Boston University School of Law

February 8, 2007

patterson

Ariel Patterson ('07) Awarded Equal Justice Works Fellowship

Equal Justice Works, an organization which advocates for increased public interest programming at law schools, recently awarded Ariel Patterson (’07) a fellowship that will allow her to work toward the elimination of illegal debt. She is the third BU Law alum to receive such an honor.

Patterson will partner with the Jacksonville Area Legal Aid, a 30-person law firm located in Florida that provides civil legal assistance to low income clients. She will work with two of the nation’s top consumer attorneys, Lynn Drysdale and April Charney, who head the Predatory Lending department. For her fellowship, Patterson will establish a debt counseling and management program, setting up an intake process for clients with significant debt and predatory loans.

“My primary goal will be to spot illegal debt and work to eliminate it,” said Patterson. “Jacksonville is unfortunately one of the worst cities in the country when it comes to predatory mortgages, foreclosure rates and payday lending. These will be the things I work against.”

Patterson began working at the Jacksonville Area Legal Aid after her first year of law school and said it was her best working experience to date. “I love the client interaction that comes with working at Legal Aid. Credit and debt problems have become overwhelming in our country and most people don't realize they're being targeted. It’s satisfying to work for the ‘good guy’ in a field where attorneys are tight-knit, helpful and dedicated,” she said.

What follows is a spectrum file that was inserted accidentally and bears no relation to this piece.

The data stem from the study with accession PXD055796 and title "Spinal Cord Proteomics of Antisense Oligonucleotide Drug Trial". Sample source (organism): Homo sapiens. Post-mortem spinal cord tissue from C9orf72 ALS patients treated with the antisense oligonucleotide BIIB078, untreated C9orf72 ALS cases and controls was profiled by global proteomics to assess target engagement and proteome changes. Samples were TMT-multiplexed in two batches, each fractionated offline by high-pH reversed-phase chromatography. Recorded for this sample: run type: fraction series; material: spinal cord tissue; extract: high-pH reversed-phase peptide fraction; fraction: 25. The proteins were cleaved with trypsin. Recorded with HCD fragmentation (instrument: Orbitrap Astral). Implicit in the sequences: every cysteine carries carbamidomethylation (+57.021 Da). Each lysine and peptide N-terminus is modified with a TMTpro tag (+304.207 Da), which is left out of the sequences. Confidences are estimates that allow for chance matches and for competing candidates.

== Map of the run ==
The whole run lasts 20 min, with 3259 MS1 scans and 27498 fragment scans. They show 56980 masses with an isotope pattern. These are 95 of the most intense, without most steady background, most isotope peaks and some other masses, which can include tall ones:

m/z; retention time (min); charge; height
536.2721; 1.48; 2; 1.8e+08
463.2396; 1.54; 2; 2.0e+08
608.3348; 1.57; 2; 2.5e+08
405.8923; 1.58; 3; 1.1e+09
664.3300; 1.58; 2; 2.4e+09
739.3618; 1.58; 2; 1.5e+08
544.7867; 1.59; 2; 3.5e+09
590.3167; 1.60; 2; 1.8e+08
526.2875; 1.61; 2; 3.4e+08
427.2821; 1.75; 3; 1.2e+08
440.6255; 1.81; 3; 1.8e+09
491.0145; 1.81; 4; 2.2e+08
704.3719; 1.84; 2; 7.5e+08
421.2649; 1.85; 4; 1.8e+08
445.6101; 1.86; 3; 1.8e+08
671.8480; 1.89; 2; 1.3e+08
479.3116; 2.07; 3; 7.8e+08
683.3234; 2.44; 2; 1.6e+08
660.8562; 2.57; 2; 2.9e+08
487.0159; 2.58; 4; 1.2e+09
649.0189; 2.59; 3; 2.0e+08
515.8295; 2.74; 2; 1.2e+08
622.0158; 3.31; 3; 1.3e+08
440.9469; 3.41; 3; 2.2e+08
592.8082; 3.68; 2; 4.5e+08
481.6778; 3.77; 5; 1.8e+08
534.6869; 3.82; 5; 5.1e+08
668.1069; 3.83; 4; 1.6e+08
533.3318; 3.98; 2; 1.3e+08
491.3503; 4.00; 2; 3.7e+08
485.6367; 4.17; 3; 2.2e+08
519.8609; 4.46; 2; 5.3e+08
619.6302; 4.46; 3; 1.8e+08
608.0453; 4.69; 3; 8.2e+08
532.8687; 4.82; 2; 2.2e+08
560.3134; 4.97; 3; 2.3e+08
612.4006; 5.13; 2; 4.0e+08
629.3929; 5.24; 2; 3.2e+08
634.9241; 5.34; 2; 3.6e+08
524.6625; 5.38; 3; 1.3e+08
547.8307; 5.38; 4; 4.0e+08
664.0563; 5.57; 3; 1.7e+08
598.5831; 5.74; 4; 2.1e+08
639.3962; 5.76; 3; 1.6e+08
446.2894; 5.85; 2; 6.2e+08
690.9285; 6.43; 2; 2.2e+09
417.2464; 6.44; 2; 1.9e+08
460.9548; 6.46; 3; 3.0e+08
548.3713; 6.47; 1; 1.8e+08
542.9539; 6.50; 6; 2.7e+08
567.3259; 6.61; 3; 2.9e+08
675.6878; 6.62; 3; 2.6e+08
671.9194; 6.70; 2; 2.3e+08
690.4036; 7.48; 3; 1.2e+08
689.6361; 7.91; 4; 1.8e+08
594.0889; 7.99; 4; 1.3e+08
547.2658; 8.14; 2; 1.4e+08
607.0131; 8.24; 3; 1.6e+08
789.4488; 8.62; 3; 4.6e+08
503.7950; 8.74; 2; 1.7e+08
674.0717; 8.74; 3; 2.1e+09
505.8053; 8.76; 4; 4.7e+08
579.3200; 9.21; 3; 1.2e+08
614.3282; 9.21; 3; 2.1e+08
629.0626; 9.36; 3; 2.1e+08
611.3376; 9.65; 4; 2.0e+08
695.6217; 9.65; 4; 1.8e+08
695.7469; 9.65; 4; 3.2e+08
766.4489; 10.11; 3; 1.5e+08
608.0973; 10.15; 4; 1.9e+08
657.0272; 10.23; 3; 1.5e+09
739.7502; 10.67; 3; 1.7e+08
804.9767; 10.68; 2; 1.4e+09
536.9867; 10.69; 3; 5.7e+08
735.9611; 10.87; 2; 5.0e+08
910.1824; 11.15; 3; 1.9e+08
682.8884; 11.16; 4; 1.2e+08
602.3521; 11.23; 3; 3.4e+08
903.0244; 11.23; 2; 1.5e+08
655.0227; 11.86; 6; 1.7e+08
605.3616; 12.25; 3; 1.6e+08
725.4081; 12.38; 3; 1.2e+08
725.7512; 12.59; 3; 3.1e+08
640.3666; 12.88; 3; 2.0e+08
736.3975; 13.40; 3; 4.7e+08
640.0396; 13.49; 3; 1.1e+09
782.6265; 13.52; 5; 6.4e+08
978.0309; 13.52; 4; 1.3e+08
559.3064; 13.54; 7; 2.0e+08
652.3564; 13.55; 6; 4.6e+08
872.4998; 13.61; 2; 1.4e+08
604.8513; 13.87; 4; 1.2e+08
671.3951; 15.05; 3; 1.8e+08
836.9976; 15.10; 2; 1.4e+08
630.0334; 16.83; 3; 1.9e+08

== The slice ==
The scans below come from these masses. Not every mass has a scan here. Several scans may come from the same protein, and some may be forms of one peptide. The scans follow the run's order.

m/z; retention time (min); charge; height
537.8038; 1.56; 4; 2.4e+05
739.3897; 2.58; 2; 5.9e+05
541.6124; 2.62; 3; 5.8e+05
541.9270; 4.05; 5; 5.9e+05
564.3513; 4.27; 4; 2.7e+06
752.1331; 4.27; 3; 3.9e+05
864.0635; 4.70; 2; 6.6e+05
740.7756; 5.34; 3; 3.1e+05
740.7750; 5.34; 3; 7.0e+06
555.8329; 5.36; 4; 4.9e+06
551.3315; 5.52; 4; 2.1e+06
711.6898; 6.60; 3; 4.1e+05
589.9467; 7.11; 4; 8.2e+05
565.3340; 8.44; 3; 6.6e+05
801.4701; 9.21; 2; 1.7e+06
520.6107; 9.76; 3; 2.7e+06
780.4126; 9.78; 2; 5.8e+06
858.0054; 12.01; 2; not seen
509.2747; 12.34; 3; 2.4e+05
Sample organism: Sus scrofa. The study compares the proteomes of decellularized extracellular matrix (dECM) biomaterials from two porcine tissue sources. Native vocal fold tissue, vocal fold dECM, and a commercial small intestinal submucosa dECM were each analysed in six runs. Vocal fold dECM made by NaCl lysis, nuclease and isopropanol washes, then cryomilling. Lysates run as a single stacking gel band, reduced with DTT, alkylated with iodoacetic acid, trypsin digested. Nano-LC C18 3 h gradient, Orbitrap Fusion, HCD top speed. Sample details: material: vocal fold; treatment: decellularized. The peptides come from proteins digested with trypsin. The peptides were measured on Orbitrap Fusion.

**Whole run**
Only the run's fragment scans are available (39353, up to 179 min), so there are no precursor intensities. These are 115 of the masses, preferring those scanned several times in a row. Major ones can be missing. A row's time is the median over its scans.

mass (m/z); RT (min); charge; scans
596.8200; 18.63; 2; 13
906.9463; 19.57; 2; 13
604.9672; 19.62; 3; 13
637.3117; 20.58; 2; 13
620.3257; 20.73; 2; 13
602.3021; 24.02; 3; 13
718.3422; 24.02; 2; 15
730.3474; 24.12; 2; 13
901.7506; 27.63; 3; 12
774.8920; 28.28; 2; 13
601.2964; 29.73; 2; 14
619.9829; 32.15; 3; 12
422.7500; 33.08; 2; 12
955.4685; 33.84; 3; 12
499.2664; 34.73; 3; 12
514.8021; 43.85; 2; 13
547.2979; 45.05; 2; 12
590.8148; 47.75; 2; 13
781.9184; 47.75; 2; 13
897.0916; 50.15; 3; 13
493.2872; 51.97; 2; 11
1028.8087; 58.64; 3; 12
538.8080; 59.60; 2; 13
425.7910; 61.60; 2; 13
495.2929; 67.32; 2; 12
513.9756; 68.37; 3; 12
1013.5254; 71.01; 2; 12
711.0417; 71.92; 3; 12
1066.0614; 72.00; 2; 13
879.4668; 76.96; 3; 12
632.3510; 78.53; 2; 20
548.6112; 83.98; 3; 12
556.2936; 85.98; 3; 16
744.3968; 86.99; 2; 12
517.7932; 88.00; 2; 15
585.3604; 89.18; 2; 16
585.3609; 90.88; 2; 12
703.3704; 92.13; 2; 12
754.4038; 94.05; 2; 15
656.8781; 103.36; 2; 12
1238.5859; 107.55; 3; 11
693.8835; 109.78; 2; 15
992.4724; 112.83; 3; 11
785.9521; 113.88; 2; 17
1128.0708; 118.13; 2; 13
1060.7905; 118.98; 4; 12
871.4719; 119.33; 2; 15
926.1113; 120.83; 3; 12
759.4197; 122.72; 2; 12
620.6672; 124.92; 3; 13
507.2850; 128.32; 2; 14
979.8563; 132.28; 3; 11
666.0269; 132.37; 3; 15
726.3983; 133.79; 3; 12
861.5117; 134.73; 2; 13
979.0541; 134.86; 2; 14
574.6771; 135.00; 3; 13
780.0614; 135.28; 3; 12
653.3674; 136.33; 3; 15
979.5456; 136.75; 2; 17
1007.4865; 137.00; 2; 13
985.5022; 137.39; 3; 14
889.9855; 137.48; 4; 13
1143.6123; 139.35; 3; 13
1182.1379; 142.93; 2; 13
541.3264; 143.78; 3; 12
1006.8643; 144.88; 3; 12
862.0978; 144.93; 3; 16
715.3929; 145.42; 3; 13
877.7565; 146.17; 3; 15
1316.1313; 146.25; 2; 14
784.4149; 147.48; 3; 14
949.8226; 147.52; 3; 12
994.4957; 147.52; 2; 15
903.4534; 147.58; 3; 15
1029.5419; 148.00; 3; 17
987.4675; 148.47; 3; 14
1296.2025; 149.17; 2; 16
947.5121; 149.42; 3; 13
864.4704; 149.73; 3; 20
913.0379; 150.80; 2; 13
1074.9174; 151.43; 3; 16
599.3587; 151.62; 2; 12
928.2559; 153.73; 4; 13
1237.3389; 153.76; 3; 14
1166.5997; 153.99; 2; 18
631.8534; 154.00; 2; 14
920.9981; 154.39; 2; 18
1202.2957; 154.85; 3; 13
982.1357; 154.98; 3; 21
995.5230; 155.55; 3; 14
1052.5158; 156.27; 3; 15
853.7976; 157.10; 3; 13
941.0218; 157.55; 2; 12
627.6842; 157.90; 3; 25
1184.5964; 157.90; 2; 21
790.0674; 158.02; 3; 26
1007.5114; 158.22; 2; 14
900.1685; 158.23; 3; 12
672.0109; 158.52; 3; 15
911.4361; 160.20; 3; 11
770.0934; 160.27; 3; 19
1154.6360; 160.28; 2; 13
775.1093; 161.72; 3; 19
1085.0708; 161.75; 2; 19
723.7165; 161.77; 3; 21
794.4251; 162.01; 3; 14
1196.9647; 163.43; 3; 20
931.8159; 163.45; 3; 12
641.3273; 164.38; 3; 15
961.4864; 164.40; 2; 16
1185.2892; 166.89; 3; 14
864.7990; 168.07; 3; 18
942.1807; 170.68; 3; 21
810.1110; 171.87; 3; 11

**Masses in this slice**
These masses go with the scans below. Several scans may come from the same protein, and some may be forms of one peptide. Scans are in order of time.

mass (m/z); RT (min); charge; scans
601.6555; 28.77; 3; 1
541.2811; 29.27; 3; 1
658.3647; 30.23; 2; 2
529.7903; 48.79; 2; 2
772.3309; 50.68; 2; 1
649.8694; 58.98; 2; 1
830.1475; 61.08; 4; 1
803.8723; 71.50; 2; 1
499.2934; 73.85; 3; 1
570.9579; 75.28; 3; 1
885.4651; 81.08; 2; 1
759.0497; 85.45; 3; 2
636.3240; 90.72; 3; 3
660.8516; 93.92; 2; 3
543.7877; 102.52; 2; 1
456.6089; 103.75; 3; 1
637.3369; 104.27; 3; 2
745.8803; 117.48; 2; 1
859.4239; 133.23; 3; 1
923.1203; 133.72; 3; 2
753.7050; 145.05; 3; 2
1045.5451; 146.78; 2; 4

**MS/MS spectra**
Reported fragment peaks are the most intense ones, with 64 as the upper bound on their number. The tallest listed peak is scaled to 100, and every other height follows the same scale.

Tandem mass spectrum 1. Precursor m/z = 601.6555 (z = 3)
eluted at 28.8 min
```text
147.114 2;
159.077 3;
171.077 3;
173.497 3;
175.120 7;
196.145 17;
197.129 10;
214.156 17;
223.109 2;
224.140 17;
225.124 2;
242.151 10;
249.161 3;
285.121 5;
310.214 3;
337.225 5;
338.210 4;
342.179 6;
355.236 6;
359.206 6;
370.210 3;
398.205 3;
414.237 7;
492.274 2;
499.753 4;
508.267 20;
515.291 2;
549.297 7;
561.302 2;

Patterson said several classes she’s taken at BU Law will directly help her with her fellowship, including Consumer Law, Bankruptcy, Secured Transactions and the Civil Litigation Clinic, which she is currently taking. “I think the clinic fieldwork will be the biggest help,” she said. “My project will require me to litigate cases, and the practice and supervision I get through the clinic will definitely help prepare me for that work.”

In the past, Equal Justice Works Fellows have worked in the fields of domestic violence, employment discrimination, health care and affordable housing. They work to improve access to the judicial system to the elderly, disabled, people with HIV/AIDS, battered women, children and racial and ethnic minorities. The organization supports 100 fellows in 22 states, and is the national leader in creating summer and postgraduate public interest career opportunities for law students and lawyers.

Reported by Tami Swartz